Carbohydrates are the most annoying macronutrient. They taste the best, are unecessary for the human body to function (not essential), and they cause most people’s unwanted fat gain. Before I go into carbs I need to give a little tiny amount of background information on insulin. I am not writing this post trying to teach future MD’s, I am merely trying to create self educated gym-goers who will have the basic foundation set so that they can make improvements. Without a foundation, in my experience, any complex knowledge of high level stuff, simply confuses clients, and they don’t see the forest for the trees. This is a VERY BRIEF overview of insulin.
Insulin is a storage hormone. When foods are eaten, the final destination is not the stomach. The final destination is the muscle, the liver, or fat cells. Once you eat, the food you have eaten goes into your liver and bloodstream. Insulin’s job is getting glucose (the form carbohydrates take once digested) out of the blood (preventing hyperglycemia, which is toxic to the brain and organs). From here the glucose can go to either a fat or muscle cell(via insulin). Insulin sensitivity is a term used to describe what percentage of your blood sugar will make its way to the muscles via insulin. Insulin sensitivity varies greatly from individual to individual, and varies greatly throughout the day as well. Insulin sensitivity is at its highest during and immediately following heavy weight workout (because the workout depletes muscle glycogen). That is why post workout is the best time to eat a lot of carbs.
People with high insulin sensitivity are the ones who can eat a lot of carbs and maintain a tight, toned body. The guy who eats junk and is big and ripped, and the girl who eats normal and has a great body. People with poor insulin sensitivity are the ones who are always hungry, and always fat. The insulin gives them chronically low blood sugar(insulin remains elevated after glucose is absent from the bloodstream), so they eat carbs, because low blood sugar causes carb cravings (more and more and more), insulin shuttles the carbs to fat cells so they won’t be used for energy until they’re on a diet, and then they once again have low blood sugar.
Intermittent Fasting and Low Carb Dieting will repair poor insulin sensitivity. In less severe cases low glycemic diets can work as partial step towards lower blood sugar.
Much like whey is the best option post workout, and the worst at all other times, high glycemic index CHO are the best option post workout, and the worst at other times. Let’s cover post-workout shakes first. Unless you are on an extremely serious diet and are very ripped (the extremity of any diet should depend on the conditioning of the client. More ripped people need more extreme diets to burn fat)… Anyways, unless you are preparing for some type of competition, high glycemic carbs post workout are the best option. These include bread, pasta, bagels, gatorade, soda, candy, dextrose, waxy maize starch, maltodextrin, bannana, pineapple, etc. It all depends on whether your unique body has more trouble burning fat or building muscle. Extremely insulin insensitive individuals who can’t handle carbs can go low glycemic post-workout, as can extreme dieters with deadlines. For most athletes/clients, post-workout is the time to get any temptation out of the way. Yes gatorade is better pwo than gummy worms… How much better? Not that much of a difference. Get temptation out of the way post-workout, if you have any type of sweet food weakness, use the post-workout period to indulge that. (This seems like irrelevant advice, but in practice, it causes less cheating, and eating cheescake after a heavy legs day doesn’t qualify as cheating, but it does at any other time).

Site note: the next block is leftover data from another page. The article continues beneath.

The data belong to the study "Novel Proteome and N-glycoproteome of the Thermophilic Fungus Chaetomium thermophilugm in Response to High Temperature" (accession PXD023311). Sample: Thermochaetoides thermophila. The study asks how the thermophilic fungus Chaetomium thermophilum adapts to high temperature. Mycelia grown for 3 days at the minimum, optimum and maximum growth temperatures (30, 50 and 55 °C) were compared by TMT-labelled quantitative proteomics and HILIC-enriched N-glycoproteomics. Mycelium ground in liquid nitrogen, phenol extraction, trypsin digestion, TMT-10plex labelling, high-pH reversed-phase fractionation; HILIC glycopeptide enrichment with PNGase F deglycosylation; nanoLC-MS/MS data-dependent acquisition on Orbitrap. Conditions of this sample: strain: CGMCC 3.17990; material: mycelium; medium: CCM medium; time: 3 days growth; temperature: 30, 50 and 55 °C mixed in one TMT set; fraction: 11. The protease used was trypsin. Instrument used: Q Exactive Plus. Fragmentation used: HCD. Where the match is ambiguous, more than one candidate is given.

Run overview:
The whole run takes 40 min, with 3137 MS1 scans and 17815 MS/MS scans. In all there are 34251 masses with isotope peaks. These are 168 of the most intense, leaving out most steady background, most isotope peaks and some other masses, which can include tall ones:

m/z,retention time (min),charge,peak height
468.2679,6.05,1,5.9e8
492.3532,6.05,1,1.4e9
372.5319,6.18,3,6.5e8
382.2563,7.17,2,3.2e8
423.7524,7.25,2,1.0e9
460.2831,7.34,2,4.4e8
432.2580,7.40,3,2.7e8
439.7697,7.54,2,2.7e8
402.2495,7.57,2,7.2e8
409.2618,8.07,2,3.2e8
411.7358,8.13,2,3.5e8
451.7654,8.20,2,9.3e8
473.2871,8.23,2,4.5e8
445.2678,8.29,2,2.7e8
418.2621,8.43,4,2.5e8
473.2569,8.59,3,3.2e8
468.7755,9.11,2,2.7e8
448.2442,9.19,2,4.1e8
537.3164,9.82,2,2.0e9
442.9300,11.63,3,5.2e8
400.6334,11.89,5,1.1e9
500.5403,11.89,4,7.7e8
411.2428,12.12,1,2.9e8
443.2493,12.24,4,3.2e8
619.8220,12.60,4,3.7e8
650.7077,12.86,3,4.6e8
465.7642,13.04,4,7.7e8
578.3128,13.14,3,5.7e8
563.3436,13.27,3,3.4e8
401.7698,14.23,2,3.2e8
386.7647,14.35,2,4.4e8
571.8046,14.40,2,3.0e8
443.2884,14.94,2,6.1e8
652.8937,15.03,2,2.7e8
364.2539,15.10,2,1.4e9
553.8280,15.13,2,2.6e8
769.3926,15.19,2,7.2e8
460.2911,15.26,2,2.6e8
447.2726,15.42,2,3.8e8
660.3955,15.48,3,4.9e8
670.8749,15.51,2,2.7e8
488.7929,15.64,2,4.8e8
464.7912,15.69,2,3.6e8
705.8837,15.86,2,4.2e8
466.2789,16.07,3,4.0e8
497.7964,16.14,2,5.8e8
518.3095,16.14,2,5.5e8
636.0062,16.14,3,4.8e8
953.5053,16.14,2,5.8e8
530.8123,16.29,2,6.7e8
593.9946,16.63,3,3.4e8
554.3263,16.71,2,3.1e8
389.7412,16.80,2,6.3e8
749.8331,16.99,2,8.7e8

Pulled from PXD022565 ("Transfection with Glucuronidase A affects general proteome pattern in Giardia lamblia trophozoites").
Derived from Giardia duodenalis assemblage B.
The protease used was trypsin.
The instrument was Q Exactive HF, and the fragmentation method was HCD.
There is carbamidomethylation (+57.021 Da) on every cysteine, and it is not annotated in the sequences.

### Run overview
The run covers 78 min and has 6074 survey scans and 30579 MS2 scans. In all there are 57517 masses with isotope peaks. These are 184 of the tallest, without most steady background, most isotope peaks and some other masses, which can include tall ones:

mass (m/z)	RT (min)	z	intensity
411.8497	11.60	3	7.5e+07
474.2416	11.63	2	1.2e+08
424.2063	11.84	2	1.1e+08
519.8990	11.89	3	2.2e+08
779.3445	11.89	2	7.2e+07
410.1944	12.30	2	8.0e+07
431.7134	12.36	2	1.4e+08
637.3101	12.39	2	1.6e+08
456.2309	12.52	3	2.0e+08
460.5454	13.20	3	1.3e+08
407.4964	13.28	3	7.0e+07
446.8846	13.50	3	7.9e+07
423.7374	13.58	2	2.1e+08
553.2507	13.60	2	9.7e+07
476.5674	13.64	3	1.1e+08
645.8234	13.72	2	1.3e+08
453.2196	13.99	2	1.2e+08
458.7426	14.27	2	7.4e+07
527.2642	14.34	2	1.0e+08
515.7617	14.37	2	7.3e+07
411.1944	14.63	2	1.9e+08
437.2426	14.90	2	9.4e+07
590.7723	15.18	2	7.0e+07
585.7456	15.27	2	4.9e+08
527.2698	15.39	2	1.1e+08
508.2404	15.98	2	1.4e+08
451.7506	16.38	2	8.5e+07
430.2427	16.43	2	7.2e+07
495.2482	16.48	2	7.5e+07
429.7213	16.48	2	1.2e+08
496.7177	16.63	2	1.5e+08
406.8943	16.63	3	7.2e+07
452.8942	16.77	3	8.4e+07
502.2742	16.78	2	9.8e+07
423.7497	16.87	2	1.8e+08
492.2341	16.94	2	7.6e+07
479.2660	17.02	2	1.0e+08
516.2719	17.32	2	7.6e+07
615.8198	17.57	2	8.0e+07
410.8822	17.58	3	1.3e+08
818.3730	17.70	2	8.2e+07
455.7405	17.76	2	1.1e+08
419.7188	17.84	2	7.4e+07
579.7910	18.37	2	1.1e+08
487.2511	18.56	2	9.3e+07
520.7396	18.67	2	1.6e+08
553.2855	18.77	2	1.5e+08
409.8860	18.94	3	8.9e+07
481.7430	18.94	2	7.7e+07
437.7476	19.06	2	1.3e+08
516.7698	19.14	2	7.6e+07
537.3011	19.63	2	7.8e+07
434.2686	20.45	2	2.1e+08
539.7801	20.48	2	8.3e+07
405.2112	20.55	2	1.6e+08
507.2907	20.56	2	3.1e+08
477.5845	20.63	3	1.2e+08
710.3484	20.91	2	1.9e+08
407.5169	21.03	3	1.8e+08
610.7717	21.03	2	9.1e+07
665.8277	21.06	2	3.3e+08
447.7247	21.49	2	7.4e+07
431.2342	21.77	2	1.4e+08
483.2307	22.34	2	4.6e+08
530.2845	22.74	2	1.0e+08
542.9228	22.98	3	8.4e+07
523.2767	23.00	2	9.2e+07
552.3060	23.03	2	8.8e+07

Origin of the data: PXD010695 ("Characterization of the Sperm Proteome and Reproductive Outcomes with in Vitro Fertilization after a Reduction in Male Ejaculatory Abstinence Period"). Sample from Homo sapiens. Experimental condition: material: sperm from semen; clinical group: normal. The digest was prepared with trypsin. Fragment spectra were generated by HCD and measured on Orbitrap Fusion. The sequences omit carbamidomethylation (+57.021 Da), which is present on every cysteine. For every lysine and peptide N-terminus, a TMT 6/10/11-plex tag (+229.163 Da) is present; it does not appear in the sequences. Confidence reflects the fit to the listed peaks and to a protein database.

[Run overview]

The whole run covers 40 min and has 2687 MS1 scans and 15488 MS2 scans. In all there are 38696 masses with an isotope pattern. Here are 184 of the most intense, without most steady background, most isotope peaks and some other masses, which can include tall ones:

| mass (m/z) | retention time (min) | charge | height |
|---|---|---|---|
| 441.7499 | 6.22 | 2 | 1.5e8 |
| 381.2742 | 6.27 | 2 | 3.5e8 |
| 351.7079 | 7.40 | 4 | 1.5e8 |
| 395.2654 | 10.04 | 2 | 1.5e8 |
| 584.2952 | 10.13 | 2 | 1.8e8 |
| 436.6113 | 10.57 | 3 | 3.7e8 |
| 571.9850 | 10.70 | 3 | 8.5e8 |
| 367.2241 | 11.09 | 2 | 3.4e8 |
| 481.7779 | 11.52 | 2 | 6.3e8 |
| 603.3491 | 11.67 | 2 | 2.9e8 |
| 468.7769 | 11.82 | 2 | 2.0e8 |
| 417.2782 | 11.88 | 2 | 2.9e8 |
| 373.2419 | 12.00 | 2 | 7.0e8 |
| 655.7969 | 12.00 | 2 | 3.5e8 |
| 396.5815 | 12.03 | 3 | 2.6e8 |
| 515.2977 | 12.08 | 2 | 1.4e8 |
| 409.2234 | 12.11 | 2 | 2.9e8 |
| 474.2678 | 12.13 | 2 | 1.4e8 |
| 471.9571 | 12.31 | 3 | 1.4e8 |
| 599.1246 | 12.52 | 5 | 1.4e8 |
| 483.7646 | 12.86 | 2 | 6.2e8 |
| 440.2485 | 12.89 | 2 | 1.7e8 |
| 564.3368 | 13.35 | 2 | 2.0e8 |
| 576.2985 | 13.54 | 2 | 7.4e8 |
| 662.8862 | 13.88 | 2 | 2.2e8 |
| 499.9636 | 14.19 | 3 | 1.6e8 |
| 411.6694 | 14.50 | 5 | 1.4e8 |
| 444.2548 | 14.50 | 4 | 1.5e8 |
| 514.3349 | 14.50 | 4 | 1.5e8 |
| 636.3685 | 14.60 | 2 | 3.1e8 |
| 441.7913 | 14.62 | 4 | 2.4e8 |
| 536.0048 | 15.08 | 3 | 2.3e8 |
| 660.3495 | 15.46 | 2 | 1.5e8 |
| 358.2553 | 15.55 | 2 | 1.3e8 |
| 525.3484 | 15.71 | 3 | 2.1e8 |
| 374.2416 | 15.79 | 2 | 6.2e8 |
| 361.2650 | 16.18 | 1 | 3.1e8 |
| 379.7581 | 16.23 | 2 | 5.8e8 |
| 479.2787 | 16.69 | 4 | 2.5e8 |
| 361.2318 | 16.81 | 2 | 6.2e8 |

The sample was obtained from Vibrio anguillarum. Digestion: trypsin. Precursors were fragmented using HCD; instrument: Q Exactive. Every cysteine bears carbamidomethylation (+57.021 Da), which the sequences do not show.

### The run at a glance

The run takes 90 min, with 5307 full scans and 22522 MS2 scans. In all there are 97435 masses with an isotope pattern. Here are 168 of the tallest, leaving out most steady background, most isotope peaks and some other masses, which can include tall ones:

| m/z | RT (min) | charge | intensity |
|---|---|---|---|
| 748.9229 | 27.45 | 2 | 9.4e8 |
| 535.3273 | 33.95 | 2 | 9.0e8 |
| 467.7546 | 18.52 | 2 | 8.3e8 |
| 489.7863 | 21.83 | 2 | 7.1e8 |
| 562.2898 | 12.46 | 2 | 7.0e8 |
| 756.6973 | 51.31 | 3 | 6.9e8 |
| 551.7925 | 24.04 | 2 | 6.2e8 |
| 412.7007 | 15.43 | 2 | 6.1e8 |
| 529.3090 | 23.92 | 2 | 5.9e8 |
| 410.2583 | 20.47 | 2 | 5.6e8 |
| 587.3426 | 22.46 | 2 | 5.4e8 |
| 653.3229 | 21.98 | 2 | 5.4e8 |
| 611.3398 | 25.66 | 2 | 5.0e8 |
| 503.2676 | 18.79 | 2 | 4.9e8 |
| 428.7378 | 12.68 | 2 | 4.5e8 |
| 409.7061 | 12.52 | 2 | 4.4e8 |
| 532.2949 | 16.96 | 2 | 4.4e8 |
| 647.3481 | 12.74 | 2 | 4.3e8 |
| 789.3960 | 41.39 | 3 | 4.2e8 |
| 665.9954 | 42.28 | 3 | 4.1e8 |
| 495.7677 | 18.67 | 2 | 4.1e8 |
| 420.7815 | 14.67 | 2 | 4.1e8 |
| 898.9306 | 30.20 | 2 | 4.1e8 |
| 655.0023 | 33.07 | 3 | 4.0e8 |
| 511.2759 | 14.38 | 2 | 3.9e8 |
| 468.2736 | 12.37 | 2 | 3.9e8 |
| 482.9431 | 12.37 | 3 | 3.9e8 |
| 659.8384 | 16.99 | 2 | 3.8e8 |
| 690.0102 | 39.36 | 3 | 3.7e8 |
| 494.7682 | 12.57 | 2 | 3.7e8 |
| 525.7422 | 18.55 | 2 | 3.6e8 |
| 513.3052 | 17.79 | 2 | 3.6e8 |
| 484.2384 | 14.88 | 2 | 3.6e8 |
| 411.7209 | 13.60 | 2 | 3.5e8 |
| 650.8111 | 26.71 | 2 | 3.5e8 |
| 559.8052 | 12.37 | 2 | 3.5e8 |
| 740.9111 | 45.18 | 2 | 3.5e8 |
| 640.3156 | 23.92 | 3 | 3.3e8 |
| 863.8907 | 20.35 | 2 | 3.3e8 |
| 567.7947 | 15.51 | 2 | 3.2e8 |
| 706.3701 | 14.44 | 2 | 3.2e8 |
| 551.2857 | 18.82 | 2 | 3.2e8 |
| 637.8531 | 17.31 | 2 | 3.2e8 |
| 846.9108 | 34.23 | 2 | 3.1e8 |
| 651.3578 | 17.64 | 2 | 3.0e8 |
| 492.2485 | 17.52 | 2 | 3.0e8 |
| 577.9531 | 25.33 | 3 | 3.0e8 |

Starch vs. Sugars
At this stage in the game, to ponder on starches vs sugars will be counterproductive. There is no need to focus on scientific facts that don’t directly affect the practical results you are trying to acheive. The focus should be on the glycemic index (impact on blood sugar). Starches digest completely differently from sugars, but it is not something that heavily affects aesthetics or sports performance for the most part. Focus on the gi of the food.
Good low glycemic options for meals for fuit are all dark berries, including rasberries, blackberries, strawberries, cherries, and vegetables including all green veggies, and moderate amounts of carrots and tomatoes. Good starchy low GI carbs include brown rice, sweet potatoes, and oatmeal.
You can lower the glycemic index of any meal by adding fiber or fat, and you can raise the glycemic index of any meal by heating it up or liquifying it (blender).
Absolute numbers of carbs are a bit harder to define for all clients and athletes as a group because each individual person’s insulin sensitivity varies so much. A good place to start is to try and not have any carbs around the workouts in which fat loss is the goal. So no carbs 3 hours before or 3 hours after a fat loss workout. Depending on where the athlete is currently at as far as bodyfat percentage, weight lifting/strength training may also be deemed a “fat-loss” workout in addition to cardio and become a no/low carb period. The fatter the client is, the more likely this will be the case. It also depends on the goal. If rambo/bruce lee was the goal there would be less carbs than if leonitis from 300 was the goal physique. The no carb route involves faster fat loss and also faster muscle loss, thus lowering the ideal bodyweight at the finish of the diet.